With Midsommar, Ari Aster isn't trying to reinvent the wheel, but he does apparently succeed in revamping the folk-horror genre.
Aster's first film, Hereditary, received glowing reviews after its Sundance premiere, but by the time it went wide in the summer, the film made audiences so squeamish that they walked out of screenings. In hindsight, those reactions were probably born out of fear rather than disappointment (as those CinemaScore numbers might have you think). The movie even made its star, Alex Wolff, lose his mind a little bit while filming the sinister tragedies his character experiences in each act of the story.
Here we are, a year later, and those Aster naysayers seem to have done a 180 with the director's second film, which critics are praising as, "disturbing," "traumatizing," "surprisingly hilarious," and "a mindf--k."
Starring Florence Pugh and Jack Reynor as a couple on the brink of a breakup after a family tragedy, the film follows those two and a group of friends as they travel to rural Sweden for an annual Midsommar festival. Chaos ensues, of course, and the festival spins into a culty pagan ritual.
Of course Aster and A24, the distribution company attached to the film, have been keeping the details of the plot so tight that even uncovering what genre the movie falls under seemed like an impossible task when the first trailer dropped, but now it appears that Midsommar is a horror film, a romantic tragedy, and a comedy all rolled into one, according to early comments made by the director and reviews from across the web. IndieWire insists that it might not give viewers a fright "in the traditional sense" but praises Aster for a refreshing take on the folk-horror genre, and calls it a "smoother ride" than Hereditary. The Hollywood Reporter noted the film's references to The Shining, and it currently sits with a 100 percent fresh rating on Rotten Tomatoes.
Other filmmakers have joined the chorus of glowing praise for Aster's sophomore film, like Leslye Headland, who called Midsommar "an American answer to Von Trier or Haneke" and plans to list it as one of her favorite films of the year. Earlier this month, Jordan Peele—another horror-cinema auteur who recently stuck the landing for his own sophomore film—gushed about how "unique" he thought Midsommar turned out to be, and how it takes over for The Wicker Man as the most iconic pagan movie to be referenced.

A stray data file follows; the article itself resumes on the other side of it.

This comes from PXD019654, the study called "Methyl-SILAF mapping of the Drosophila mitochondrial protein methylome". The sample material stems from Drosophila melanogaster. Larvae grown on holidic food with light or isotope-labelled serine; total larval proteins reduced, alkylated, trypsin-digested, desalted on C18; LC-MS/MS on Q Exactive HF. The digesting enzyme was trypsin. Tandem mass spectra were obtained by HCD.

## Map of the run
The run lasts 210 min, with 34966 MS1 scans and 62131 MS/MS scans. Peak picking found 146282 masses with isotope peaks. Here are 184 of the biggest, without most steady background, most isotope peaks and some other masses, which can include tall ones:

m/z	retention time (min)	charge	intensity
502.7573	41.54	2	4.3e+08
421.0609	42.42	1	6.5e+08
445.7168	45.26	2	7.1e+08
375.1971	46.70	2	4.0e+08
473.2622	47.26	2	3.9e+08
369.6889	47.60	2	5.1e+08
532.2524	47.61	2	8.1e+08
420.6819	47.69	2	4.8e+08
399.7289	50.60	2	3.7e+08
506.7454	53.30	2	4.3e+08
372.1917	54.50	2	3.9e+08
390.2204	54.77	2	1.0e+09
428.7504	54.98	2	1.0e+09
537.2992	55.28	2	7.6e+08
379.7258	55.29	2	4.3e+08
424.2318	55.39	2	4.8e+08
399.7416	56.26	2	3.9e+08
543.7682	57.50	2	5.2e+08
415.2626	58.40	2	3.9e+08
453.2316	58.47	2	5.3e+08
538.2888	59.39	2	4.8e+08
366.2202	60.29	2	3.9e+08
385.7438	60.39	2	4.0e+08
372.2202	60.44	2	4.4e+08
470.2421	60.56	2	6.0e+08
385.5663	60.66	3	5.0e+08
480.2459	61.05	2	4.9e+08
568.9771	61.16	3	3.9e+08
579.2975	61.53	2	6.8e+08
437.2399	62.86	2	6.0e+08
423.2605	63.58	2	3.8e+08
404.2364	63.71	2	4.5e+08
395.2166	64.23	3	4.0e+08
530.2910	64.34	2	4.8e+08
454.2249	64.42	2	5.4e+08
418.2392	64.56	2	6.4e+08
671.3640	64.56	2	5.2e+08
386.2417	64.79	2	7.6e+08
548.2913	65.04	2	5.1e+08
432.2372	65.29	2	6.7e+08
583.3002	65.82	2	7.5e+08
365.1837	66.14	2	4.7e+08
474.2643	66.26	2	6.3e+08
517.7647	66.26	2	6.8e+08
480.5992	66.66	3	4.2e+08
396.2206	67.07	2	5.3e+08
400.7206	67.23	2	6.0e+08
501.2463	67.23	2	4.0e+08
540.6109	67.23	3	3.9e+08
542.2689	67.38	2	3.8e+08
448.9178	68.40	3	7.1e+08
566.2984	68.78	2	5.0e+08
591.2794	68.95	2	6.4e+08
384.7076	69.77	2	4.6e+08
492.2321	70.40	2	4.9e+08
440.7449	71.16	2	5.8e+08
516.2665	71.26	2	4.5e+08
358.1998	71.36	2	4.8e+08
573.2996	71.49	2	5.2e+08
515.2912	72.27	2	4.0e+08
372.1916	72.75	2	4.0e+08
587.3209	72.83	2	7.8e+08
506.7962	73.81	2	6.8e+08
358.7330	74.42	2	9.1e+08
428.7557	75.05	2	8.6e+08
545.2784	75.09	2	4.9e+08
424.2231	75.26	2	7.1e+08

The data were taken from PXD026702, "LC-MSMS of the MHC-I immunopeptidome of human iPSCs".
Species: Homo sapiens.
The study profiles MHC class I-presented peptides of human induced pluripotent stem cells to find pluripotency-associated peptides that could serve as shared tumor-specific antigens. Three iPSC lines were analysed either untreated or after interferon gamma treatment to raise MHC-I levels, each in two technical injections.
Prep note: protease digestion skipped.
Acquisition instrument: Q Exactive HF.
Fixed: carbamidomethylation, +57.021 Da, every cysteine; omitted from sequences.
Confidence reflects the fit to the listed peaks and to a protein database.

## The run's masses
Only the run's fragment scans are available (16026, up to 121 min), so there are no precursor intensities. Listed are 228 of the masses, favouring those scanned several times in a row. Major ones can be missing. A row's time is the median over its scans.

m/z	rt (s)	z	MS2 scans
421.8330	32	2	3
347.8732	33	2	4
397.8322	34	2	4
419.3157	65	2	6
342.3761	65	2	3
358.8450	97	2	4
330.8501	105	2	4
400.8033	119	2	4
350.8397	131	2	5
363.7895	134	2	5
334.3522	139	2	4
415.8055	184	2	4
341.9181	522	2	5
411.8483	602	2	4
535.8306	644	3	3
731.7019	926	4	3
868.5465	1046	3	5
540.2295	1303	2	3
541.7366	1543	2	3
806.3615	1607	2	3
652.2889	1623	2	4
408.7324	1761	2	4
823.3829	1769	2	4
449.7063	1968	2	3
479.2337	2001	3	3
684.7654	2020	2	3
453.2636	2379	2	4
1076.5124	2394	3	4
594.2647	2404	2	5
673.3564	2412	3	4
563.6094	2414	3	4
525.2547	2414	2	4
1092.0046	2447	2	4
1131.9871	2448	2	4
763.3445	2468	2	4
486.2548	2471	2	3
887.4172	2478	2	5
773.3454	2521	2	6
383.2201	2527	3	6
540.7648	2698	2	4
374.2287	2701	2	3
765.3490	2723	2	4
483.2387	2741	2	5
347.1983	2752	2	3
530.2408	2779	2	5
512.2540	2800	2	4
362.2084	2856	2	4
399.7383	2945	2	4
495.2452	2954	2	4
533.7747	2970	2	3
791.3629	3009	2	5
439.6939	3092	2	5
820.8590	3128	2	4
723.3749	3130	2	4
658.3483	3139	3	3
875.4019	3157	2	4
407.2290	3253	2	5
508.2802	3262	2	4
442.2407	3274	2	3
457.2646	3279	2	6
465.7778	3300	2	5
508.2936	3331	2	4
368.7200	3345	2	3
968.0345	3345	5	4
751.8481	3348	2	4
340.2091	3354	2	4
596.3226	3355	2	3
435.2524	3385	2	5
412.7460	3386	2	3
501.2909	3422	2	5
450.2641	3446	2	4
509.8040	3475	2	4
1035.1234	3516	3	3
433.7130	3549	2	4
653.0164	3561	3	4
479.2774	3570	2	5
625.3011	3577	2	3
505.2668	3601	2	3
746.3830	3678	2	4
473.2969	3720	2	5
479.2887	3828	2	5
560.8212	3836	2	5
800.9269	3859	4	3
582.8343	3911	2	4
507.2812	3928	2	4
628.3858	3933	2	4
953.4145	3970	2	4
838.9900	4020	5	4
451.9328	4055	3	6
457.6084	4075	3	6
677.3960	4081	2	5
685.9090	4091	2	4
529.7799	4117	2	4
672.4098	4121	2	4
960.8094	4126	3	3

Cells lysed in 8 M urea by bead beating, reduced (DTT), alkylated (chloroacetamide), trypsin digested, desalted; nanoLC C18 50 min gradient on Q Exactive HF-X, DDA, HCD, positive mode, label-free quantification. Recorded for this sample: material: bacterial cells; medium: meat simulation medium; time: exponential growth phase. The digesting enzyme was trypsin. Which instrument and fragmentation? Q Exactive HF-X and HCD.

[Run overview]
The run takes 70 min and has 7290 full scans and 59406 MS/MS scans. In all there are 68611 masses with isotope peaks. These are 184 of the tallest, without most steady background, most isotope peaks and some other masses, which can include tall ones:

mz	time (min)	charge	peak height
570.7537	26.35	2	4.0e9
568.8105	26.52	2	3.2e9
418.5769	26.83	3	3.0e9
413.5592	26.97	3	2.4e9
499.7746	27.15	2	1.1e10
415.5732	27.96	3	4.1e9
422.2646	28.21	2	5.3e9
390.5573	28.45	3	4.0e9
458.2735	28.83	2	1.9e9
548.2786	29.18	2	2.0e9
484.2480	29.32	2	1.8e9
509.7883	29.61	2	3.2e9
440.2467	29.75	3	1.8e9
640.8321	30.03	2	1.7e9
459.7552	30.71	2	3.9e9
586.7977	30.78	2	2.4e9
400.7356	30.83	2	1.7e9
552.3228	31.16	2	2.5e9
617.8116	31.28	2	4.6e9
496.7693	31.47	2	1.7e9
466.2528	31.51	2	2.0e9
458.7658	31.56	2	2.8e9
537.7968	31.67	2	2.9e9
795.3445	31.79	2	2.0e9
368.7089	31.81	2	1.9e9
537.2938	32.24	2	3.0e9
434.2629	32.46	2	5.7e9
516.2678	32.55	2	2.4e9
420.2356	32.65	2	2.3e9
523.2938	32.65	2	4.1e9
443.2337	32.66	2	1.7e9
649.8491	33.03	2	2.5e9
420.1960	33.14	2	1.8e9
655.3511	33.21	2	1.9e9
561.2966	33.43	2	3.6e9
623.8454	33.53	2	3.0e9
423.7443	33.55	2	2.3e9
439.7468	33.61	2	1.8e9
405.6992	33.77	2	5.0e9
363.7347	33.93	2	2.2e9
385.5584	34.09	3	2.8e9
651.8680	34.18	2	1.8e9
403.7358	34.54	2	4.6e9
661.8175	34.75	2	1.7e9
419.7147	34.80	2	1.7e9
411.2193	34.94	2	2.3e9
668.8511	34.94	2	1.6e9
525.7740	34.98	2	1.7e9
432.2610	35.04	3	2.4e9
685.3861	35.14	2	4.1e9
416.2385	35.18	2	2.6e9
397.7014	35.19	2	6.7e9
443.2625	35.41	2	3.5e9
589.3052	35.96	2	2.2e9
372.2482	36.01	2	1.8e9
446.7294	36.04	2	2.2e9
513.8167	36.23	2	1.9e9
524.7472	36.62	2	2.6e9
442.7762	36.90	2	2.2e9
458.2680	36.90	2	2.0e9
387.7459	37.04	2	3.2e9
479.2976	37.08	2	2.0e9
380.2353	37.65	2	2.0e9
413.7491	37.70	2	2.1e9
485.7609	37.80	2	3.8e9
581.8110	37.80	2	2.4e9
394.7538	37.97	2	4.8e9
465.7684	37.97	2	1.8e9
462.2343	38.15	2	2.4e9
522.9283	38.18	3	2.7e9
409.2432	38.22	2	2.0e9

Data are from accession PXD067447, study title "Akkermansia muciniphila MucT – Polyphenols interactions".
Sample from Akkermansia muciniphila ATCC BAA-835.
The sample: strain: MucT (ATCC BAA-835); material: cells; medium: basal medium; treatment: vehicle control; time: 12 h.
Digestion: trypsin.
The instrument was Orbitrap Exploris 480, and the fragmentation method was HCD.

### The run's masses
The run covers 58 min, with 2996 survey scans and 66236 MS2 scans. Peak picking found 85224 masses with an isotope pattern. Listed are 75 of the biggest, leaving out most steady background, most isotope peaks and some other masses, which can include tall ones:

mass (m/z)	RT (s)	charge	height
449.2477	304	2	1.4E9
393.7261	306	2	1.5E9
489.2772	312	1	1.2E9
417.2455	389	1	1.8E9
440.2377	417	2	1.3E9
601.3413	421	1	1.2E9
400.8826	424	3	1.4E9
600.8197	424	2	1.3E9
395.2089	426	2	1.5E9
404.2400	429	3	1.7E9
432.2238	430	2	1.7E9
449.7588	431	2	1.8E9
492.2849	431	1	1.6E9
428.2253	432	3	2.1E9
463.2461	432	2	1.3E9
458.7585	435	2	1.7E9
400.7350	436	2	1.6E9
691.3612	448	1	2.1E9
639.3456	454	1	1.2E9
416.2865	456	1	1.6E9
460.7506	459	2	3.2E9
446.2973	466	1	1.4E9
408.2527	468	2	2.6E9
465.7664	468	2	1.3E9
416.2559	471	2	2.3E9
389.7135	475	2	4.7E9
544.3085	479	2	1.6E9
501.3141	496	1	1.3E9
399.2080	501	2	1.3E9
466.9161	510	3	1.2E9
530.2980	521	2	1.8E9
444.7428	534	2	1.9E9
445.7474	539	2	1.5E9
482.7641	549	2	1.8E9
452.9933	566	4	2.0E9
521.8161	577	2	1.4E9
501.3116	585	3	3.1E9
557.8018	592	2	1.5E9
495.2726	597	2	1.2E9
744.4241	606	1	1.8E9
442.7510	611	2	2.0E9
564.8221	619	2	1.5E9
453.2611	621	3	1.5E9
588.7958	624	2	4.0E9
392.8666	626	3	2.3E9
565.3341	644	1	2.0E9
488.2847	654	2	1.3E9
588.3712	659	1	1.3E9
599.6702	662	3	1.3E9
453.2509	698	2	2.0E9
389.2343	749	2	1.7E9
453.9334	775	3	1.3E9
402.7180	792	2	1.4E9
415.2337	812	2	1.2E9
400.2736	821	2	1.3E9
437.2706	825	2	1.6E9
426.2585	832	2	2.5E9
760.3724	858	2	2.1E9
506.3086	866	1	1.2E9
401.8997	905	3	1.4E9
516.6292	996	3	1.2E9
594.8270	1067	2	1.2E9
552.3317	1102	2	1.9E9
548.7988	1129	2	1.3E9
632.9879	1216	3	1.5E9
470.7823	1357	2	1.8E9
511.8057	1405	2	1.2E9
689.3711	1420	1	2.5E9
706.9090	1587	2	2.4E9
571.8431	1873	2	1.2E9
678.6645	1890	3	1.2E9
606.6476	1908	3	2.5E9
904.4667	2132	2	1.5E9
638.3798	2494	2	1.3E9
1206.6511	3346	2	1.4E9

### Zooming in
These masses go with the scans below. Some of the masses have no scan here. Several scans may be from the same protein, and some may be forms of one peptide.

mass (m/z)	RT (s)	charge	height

Whether or not Midsommar actually is more frightening than Hereditary is subjective, but the scariest part of the whole thing might just be that the scenes are bathed in bright light the entire time the protagonists are in Sweden. Credit must be given where it's due when it comes to flipping a typical horror film trope (shooting a movie in near-total darkness) on its head.
And if you're wondering how much of the film is based in reality, the answer is, well, some of it. There is an actual Midsommar festival that takes place in Sweden every June, but it doesn't involve "disturbing" bloody rituals like what is shown in the film. You'll just have to see it yourself to decide whether or not Midsommar lives up to the hype when it hits theaters on July 3.
Related: What is Midsommar Even About?